She’s the gift to Democrats that keeps on giving: Georgia Republican Representative Marjorie Taylor Greene.
During a recent discussion about House Speaker Nancy Pelosi’s insistence that, until more House members get vaccinated against COVID-19, masks need to be worn in the chamber, Representative Greene told the Christian Broadcasting Network, “We can look back in a time in history where people were told to wear a gold star, and they were definitely treated like second-class citizens—so much so that they were put in trains and taken to gas chambers in Nazi Germany.”
And to ensure that her intent was clear, she added, “And this is exactly the type of abuse that Nancy Pelosi is talking about.”
Well, maybe she didn’t exactly mean exactly. But outrageousness, in this political era, does draw attention…and financial support. Ms. Greene, who has a long history of attention-getting statements, brought in more small dollar donations than any other House candidate during the first three months of the 2021 election cycle. (AOC came in second.)
Before she was elected to Congress, Ms. Greene made a Facebook video in which she explained that treason is “a crime punishable by death” and that Ms. Pelosi “is guilty of treason.” She also wrote posts for a now-defunct conspiracy theory blog with headlines accusing the Democratic Party of child abuse and satanism.
In April 2018, responding to a social media question about the time for hanging “H” and “O” [shorthand, presumably, for “Hillary” and “Obama”], she wrote: “Stage is being set. Players are being put in place. We must be patient. This must be done perfectly or liberal judges would let them off.”
And this past January, her Facebook account shared the notion that the deadly 2018 Camp Fire in California may have been caused by “space solar generators,” the devious work of, among others, the Rothschild family.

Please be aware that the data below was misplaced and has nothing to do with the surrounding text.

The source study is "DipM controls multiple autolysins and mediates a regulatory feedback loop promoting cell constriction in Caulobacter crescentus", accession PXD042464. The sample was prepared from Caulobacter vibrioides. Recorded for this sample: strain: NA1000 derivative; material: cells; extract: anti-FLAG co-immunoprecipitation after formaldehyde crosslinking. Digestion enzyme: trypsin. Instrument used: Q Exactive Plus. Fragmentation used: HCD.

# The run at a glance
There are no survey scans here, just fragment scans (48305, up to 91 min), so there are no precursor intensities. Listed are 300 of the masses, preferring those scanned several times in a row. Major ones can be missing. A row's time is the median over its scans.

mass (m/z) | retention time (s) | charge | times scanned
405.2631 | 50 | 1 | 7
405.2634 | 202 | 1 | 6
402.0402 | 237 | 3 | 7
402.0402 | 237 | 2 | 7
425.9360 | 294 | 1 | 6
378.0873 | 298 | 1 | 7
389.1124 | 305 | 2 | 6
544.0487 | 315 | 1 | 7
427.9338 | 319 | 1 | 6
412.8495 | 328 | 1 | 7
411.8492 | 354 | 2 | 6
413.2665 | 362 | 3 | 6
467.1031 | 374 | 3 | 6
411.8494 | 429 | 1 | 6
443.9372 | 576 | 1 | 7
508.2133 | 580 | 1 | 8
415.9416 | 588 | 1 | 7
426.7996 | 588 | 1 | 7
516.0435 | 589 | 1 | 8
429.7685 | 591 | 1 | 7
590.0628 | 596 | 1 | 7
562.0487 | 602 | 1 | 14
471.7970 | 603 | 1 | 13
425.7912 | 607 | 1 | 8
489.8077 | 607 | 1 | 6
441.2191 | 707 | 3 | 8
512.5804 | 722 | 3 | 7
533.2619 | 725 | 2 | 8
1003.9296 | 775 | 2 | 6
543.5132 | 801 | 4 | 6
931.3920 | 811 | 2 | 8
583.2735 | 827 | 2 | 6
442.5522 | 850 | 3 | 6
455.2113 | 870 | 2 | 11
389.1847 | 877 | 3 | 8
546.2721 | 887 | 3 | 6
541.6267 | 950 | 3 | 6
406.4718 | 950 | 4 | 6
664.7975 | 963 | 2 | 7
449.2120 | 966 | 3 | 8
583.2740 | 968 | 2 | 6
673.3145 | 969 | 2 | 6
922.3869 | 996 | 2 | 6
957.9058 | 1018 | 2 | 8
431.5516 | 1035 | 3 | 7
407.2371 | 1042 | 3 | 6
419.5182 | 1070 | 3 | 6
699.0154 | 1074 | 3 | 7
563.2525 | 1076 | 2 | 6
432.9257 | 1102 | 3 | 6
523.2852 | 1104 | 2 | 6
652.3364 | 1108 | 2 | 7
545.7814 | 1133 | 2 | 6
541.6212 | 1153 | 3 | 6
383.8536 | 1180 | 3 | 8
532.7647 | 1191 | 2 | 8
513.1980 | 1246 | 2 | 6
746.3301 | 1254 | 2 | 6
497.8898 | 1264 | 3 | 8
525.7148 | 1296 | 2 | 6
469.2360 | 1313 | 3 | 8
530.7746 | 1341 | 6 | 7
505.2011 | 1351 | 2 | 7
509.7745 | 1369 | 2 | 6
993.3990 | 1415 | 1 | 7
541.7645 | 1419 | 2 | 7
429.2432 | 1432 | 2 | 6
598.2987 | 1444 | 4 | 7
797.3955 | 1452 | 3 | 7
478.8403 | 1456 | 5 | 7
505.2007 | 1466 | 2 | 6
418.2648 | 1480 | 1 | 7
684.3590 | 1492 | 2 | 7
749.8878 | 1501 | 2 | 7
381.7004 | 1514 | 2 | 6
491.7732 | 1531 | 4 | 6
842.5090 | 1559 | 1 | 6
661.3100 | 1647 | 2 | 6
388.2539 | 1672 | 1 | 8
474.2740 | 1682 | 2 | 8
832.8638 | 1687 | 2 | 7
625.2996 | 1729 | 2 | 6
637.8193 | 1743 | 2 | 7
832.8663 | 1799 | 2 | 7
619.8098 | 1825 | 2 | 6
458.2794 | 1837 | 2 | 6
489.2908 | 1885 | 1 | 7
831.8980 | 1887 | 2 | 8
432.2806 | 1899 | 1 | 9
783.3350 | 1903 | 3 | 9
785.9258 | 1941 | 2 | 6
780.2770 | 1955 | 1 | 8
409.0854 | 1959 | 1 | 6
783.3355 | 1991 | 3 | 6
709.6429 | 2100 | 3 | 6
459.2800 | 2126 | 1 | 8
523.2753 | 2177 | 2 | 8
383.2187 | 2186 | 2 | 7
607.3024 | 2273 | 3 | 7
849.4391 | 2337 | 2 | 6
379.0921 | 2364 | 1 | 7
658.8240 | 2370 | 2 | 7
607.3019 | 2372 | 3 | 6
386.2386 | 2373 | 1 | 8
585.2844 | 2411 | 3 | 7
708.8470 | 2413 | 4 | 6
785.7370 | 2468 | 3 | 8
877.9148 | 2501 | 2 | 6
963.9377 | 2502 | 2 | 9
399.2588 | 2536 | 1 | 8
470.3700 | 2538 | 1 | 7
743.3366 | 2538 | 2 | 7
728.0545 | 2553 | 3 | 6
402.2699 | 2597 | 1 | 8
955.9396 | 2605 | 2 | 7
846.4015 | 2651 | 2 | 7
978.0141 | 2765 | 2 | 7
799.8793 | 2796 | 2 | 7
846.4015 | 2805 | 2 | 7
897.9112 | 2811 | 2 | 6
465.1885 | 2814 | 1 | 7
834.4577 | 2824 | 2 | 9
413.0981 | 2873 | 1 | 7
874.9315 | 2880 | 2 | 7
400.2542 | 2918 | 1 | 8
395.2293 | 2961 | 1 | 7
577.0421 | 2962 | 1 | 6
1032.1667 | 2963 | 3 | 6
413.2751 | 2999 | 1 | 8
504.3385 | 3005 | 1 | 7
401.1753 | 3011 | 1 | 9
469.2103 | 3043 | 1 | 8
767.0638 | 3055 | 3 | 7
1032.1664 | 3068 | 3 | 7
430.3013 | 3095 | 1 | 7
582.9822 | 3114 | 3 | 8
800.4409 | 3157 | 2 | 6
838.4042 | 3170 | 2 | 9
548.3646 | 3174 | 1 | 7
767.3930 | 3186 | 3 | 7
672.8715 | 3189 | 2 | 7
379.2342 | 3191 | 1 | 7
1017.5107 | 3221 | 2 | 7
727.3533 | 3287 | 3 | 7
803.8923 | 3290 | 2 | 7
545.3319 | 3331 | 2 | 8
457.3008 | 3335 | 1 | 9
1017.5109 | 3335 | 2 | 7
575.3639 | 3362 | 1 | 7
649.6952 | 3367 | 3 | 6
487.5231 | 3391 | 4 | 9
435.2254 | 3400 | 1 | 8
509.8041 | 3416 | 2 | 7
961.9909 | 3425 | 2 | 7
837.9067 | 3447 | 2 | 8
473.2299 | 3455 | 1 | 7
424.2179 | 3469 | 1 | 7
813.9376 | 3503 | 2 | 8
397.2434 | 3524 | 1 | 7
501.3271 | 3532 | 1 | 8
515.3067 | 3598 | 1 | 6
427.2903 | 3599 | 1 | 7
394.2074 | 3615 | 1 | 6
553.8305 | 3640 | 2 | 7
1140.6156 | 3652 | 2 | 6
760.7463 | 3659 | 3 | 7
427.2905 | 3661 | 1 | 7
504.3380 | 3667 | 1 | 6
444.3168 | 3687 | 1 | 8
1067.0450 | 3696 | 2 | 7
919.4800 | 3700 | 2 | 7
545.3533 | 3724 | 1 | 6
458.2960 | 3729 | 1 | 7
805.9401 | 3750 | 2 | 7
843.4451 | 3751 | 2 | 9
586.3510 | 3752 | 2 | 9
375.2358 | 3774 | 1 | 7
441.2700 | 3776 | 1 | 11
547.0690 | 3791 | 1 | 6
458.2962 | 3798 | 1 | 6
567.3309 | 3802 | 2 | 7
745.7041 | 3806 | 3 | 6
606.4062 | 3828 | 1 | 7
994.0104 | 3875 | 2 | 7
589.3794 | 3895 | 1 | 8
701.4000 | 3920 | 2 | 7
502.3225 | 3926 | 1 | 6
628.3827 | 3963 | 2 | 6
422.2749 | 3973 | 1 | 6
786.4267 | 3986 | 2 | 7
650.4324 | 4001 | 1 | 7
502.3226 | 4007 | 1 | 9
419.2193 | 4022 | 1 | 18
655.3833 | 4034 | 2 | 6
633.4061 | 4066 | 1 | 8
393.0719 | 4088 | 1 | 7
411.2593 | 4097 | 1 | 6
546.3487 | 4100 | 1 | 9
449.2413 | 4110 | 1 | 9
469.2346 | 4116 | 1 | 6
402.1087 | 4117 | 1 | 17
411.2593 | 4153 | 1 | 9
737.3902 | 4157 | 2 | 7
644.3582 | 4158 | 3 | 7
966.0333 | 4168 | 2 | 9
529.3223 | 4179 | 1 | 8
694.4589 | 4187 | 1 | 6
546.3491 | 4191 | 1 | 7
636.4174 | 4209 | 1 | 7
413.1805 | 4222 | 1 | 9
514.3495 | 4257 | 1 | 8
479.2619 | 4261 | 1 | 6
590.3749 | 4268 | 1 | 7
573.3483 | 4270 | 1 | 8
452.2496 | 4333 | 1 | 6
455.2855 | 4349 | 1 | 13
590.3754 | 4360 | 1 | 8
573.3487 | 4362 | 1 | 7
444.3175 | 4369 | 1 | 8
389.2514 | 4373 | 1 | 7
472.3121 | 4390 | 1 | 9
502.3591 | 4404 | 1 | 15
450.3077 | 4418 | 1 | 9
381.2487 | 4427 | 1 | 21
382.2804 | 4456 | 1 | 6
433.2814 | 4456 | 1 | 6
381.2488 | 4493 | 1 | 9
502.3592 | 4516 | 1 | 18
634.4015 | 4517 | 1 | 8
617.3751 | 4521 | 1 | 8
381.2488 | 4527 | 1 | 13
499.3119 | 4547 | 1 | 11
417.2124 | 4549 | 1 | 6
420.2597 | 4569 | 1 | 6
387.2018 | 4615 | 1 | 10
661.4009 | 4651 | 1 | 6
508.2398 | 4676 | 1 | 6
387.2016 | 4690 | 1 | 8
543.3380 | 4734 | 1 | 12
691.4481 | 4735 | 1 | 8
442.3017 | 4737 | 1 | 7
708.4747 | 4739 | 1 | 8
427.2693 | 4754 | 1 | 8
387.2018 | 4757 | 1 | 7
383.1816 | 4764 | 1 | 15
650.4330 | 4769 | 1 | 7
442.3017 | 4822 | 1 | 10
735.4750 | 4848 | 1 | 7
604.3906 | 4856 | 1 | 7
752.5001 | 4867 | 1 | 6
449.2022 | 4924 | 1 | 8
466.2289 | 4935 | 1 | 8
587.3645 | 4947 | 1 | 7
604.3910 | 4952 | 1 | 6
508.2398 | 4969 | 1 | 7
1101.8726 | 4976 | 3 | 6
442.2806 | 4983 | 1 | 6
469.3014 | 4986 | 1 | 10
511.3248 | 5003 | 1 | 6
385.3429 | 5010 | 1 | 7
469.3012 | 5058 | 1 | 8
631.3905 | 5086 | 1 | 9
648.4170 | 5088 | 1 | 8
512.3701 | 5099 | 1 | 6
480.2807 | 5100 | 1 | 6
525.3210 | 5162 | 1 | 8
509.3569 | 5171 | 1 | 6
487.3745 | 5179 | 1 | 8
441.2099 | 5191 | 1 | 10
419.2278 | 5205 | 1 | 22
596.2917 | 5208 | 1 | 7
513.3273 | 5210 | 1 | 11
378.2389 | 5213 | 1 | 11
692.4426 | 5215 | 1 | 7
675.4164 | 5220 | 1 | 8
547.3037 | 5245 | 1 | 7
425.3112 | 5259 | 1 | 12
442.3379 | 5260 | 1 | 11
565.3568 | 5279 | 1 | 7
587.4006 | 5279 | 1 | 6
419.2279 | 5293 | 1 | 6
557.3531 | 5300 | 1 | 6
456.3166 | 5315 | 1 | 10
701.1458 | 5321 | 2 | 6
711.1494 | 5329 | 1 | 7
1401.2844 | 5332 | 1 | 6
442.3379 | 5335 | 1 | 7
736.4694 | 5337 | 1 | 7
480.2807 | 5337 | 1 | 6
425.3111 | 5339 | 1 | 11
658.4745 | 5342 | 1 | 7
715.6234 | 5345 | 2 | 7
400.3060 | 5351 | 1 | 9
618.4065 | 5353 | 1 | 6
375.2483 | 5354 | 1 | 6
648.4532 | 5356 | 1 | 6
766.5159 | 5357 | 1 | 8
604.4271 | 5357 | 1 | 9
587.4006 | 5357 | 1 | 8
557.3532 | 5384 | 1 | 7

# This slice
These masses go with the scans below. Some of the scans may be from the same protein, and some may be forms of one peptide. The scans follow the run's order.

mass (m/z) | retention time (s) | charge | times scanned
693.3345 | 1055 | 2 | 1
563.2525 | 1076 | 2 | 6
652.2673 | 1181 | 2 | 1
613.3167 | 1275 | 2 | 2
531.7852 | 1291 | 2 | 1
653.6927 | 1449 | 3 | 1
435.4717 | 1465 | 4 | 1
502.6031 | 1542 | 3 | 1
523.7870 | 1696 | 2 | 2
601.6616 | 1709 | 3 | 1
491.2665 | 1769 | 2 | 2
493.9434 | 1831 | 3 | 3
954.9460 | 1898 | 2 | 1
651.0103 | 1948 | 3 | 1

She also claimed that mass school shootings were hoaxes to push gun control. And speculated that the 9/11 attacks were part of a government plot.
Although Ms. Greene backed away from some of her claims, explaining that they had been (please sit down for this) based on misinformation, House members (all 222 Democrats and 11 of the 213 Republicans) voted in February to remove her from her committee assignments, including the Education Committee.
And her recent yellow star/COVID mask comment, as one might expect, drew broad criticism. Not only from Democrats but eventually from House Republican leaders too.
Minority Leader Kevin McCarthy called Ms. Greene’s comment “appalling,” adding, “The Holocaust is the greatest atrocity committed in human history. The fact that this needs to be stated today is deeply troubling.”
(Ms. Greene responded to Mr. McCarthy’s sentiment by calling him a “moron” and an expletive.)
And over at the Senate, Minority Leader Mitch McConnell’s choice of adjectives included “outrageous” and “reprehensible.”
Speaker Pelosi, while labeling Ms. Greene’s comments “beyond reprehensible,” when asked if the rowdy representative should be censured or expelled from Congress, simply responded, “I think she should stop talking.”
Some people, largely on the basis of Ms. Greene’s “Rothschild” comment, have accused her of harboring anti-Semitic views. In 2018, she did share a video claiming that “Zionist supremacists” are conspiring to flood Europe with migrants to replace the “native” white populations.
But Ms. Greene is strongly supportive of Israel—quite the opposite of the “Squad” squatting on the other side of the aisle—and has no record of ever having disparaged Jews. Former President Trump, too, was accused of dog-whistling to Jew-haters, and no one seriously thinks he’s anti-Semitic.
In fact, Ms. Greene shares Mr. Trump’s ability to draw support with unbridled rhetoric and wholeheartedly endorses his claim that he didn’t lose the 2020 election.
She may have ulterior, and ambitious, motives for that stance. Because if the election was in fact “stolen” and Mr. Trump was actually the winner, well, although he has hinted at running again in 2024, there’s that pesky 22nd Amendment to the US Constitution, the one that reads: “No person shall be elected to the office of the president more than twice.”